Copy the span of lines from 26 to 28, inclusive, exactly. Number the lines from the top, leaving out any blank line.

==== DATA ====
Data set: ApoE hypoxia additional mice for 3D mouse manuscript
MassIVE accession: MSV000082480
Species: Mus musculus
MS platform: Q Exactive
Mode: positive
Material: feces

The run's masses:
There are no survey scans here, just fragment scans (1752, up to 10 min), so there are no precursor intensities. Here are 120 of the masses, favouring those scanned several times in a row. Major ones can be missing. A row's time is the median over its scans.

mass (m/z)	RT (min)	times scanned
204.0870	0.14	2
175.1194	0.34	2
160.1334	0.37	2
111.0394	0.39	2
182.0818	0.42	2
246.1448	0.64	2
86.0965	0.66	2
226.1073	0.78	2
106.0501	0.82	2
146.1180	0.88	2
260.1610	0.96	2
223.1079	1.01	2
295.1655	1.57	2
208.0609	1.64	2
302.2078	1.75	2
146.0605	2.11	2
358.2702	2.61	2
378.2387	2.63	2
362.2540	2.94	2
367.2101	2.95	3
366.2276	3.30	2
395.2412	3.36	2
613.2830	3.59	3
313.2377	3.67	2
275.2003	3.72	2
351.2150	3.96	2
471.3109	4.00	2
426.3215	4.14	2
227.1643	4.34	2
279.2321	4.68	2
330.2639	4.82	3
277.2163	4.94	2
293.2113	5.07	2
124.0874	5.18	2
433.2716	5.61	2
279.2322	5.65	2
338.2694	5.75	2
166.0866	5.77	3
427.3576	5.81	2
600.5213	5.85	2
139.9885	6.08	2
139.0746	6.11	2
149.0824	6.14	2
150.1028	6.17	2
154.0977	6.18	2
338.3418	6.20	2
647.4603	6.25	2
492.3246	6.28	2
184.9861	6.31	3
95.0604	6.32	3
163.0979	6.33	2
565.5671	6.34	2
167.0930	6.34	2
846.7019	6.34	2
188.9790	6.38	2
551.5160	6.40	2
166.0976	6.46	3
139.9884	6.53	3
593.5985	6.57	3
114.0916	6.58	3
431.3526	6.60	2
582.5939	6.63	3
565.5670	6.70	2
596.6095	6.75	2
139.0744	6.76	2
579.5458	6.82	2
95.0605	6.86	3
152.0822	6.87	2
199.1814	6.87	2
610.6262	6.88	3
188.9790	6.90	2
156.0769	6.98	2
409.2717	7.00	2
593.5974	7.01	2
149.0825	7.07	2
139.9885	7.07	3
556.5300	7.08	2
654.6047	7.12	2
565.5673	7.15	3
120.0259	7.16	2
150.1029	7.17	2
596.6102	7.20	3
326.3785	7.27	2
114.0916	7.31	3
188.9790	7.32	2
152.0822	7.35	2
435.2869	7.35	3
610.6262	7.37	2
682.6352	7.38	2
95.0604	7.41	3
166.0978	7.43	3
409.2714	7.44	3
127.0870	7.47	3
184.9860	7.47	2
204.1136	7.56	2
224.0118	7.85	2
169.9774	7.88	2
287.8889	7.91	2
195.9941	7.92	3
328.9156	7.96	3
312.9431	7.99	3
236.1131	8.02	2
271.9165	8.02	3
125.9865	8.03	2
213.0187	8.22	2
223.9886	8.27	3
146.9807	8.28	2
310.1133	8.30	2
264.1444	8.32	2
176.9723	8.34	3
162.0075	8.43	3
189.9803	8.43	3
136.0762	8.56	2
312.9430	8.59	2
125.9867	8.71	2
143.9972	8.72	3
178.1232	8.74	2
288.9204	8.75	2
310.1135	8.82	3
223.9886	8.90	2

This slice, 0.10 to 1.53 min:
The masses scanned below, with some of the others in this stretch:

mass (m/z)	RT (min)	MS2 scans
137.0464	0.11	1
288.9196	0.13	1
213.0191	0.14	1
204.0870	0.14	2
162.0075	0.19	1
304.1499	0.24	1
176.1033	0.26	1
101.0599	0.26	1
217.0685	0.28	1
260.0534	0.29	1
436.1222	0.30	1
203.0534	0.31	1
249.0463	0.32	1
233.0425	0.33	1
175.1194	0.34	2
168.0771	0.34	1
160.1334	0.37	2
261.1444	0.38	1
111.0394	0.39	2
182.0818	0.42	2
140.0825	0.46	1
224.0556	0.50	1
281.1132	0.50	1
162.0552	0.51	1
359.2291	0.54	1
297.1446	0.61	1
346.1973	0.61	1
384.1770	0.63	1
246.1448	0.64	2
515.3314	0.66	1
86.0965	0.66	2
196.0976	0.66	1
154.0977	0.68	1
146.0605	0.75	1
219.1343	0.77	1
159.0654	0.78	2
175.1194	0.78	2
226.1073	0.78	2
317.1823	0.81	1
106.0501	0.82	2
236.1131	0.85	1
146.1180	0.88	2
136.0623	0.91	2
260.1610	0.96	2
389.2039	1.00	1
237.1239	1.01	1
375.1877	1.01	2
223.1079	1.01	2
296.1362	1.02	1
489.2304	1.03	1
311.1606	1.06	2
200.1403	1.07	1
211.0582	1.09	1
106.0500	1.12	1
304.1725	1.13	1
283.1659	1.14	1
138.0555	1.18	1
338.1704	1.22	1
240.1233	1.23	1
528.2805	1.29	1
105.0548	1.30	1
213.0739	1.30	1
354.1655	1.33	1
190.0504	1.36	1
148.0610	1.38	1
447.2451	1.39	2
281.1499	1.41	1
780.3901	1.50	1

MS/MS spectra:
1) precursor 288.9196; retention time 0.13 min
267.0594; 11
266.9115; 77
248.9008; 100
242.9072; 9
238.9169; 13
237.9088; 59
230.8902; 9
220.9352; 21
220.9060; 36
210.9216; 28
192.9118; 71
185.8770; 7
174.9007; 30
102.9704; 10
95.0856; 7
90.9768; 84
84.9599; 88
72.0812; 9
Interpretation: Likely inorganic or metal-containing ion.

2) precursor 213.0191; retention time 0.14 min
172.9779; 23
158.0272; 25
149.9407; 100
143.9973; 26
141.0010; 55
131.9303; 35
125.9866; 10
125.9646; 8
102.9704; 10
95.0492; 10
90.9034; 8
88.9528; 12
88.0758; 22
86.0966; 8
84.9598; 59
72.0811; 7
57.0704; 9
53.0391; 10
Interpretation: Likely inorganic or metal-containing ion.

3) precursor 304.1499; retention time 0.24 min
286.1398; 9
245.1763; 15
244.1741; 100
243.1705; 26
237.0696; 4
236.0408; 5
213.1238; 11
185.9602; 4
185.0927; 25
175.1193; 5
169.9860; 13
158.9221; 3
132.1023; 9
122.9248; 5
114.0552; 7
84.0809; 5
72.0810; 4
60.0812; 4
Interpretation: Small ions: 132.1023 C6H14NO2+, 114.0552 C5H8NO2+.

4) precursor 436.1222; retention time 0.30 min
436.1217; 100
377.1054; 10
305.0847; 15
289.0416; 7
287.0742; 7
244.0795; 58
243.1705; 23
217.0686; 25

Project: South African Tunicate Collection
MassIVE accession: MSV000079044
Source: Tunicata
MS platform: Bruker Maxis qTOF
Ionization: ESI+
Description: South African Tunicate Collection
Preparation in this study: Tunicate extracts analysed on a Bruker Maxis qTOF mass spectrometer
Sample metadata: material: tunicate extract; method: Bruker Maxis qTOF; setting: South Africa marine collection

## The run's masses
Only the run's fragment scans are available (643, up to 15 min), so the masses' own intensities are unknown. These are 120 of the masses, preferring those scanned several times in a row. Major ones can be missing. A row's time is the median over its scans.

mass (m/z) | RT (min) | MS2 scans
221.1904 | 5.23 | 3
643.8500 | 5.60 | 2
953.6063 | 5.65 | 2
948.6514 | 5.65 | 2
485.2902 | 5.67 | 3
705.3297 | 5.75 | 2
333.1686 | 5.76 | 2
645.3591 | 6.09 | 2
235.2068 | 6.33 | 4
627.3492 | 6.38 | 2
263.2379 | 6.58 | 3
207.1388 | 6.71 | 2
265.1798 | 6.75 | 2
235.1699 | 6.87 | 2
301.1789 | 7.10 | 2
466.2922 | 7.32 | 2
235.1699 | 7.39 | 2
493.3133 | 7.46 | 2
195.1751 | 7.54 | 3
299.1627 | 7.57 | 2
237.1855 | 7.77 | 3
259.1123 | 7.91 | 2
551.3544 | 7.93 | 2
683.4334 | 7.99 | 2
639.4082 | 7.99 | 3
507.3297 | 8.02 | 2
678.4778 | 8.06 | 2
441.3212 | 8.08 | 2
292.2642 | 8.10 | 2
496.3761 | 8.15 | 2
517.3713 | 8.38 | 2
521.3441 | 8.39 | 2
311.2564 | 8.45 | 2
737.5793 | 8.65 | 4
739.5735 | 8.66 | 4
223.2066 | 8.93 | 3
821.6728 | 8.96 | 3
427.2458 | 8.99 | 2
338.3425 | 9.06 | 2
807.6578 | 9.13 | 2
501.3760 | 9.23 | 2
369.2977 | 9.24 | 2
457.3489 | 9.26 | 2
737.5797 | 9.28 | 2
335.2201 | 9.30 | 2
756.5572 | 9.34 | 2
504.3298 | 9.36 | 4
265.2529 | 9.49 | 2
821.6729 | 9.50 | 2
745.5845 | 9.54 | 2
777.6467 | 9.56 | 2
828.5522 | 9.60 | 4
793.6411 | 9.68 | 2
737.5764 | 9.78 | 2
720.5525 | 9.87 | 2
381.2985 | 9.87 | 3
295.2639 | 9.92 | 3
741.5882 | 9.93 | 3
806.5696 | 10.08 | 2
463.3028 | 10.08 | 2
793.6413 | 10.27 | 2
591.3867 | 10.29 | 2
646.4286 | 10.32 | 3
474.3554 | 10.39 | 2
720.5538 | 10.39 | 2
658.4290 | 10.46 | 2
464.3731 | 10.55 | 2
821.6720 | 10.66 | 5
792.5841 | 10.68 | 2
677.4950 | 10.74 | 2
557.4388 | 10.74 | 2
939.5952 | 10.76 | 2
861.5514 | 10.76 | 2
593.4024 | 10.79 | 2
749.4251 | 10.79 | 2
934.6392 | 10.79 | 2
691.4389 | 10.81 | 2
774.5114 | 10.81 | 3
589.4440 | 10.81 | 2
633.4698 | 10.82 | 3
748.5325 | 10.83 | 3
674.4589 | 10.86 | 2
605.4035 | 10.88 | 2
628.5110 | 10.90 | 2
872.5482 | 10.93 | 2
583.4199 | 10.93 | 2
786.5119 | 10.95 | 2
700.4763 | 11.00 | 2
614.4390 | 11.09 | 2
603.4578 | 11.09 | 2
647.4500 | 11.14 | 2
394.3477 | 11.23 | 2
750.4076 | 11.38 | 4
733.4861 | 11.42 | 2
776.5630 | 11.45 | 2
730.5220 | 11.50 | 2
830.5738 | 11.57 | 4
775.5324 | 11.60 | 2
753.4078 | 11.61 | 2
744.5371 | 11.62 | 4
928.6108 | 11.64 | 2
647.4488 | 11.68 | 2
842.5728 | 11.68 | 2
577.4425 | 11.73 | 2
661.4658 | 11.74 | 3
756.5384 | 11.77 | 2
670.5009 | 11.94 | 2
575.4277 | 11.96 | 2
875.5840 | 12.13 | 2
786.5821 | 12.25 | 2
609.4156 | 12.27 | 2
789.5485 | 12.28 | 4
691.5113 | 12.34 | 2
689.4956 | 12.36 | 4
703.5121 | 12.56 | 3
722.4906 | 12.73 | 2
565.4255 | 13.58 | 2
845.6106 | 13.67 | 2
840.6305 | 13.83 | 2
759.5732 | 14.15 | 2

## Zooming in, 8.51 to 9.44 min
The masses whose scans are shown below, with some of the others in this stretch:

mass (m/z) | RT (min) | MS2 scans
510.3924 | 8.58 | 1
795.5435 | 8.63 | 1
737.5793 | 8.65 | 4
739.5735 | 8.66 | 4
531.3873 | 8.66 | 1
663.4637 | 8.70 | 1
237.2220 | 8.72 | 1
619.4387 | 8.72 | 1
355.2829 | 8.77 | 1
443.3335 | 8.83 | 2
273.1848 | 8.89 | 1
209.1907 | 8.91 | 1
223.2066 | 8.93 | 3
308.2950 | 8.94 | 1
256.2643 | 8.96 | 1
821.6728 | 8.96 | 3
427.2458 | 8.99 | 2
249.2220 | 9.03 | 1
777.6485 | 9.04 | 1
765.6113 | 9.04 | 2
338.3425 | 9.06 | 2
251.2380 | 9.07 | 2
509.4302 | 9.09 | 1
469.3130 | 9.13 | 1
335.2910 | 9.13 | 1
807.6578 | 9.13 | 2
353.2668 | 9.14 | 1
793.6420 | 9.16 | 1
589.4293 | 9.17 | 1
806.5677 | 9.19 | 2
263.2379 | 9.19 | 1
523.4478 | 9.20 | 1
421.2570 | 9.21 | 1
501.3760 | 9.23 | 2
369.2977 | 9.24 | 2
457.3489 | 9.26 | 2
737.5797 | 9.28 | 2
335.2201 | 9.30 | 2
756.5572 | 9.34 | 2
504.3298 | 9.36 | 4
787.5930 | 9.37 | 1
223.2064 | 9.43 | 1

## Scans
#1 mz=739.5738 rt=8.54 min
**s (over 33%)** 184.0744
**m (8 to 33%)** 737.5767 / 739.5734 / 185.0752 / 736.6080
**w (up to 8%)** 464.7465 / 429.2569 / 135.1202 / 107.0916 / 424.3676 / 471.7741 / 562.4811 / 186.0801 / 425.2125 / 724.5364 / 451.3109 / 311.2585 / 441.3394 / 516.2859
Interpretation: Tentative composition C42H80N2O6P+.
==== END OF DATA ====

358.2702	2.61	2
378.2387	2.63	2
362.2540	2.94	2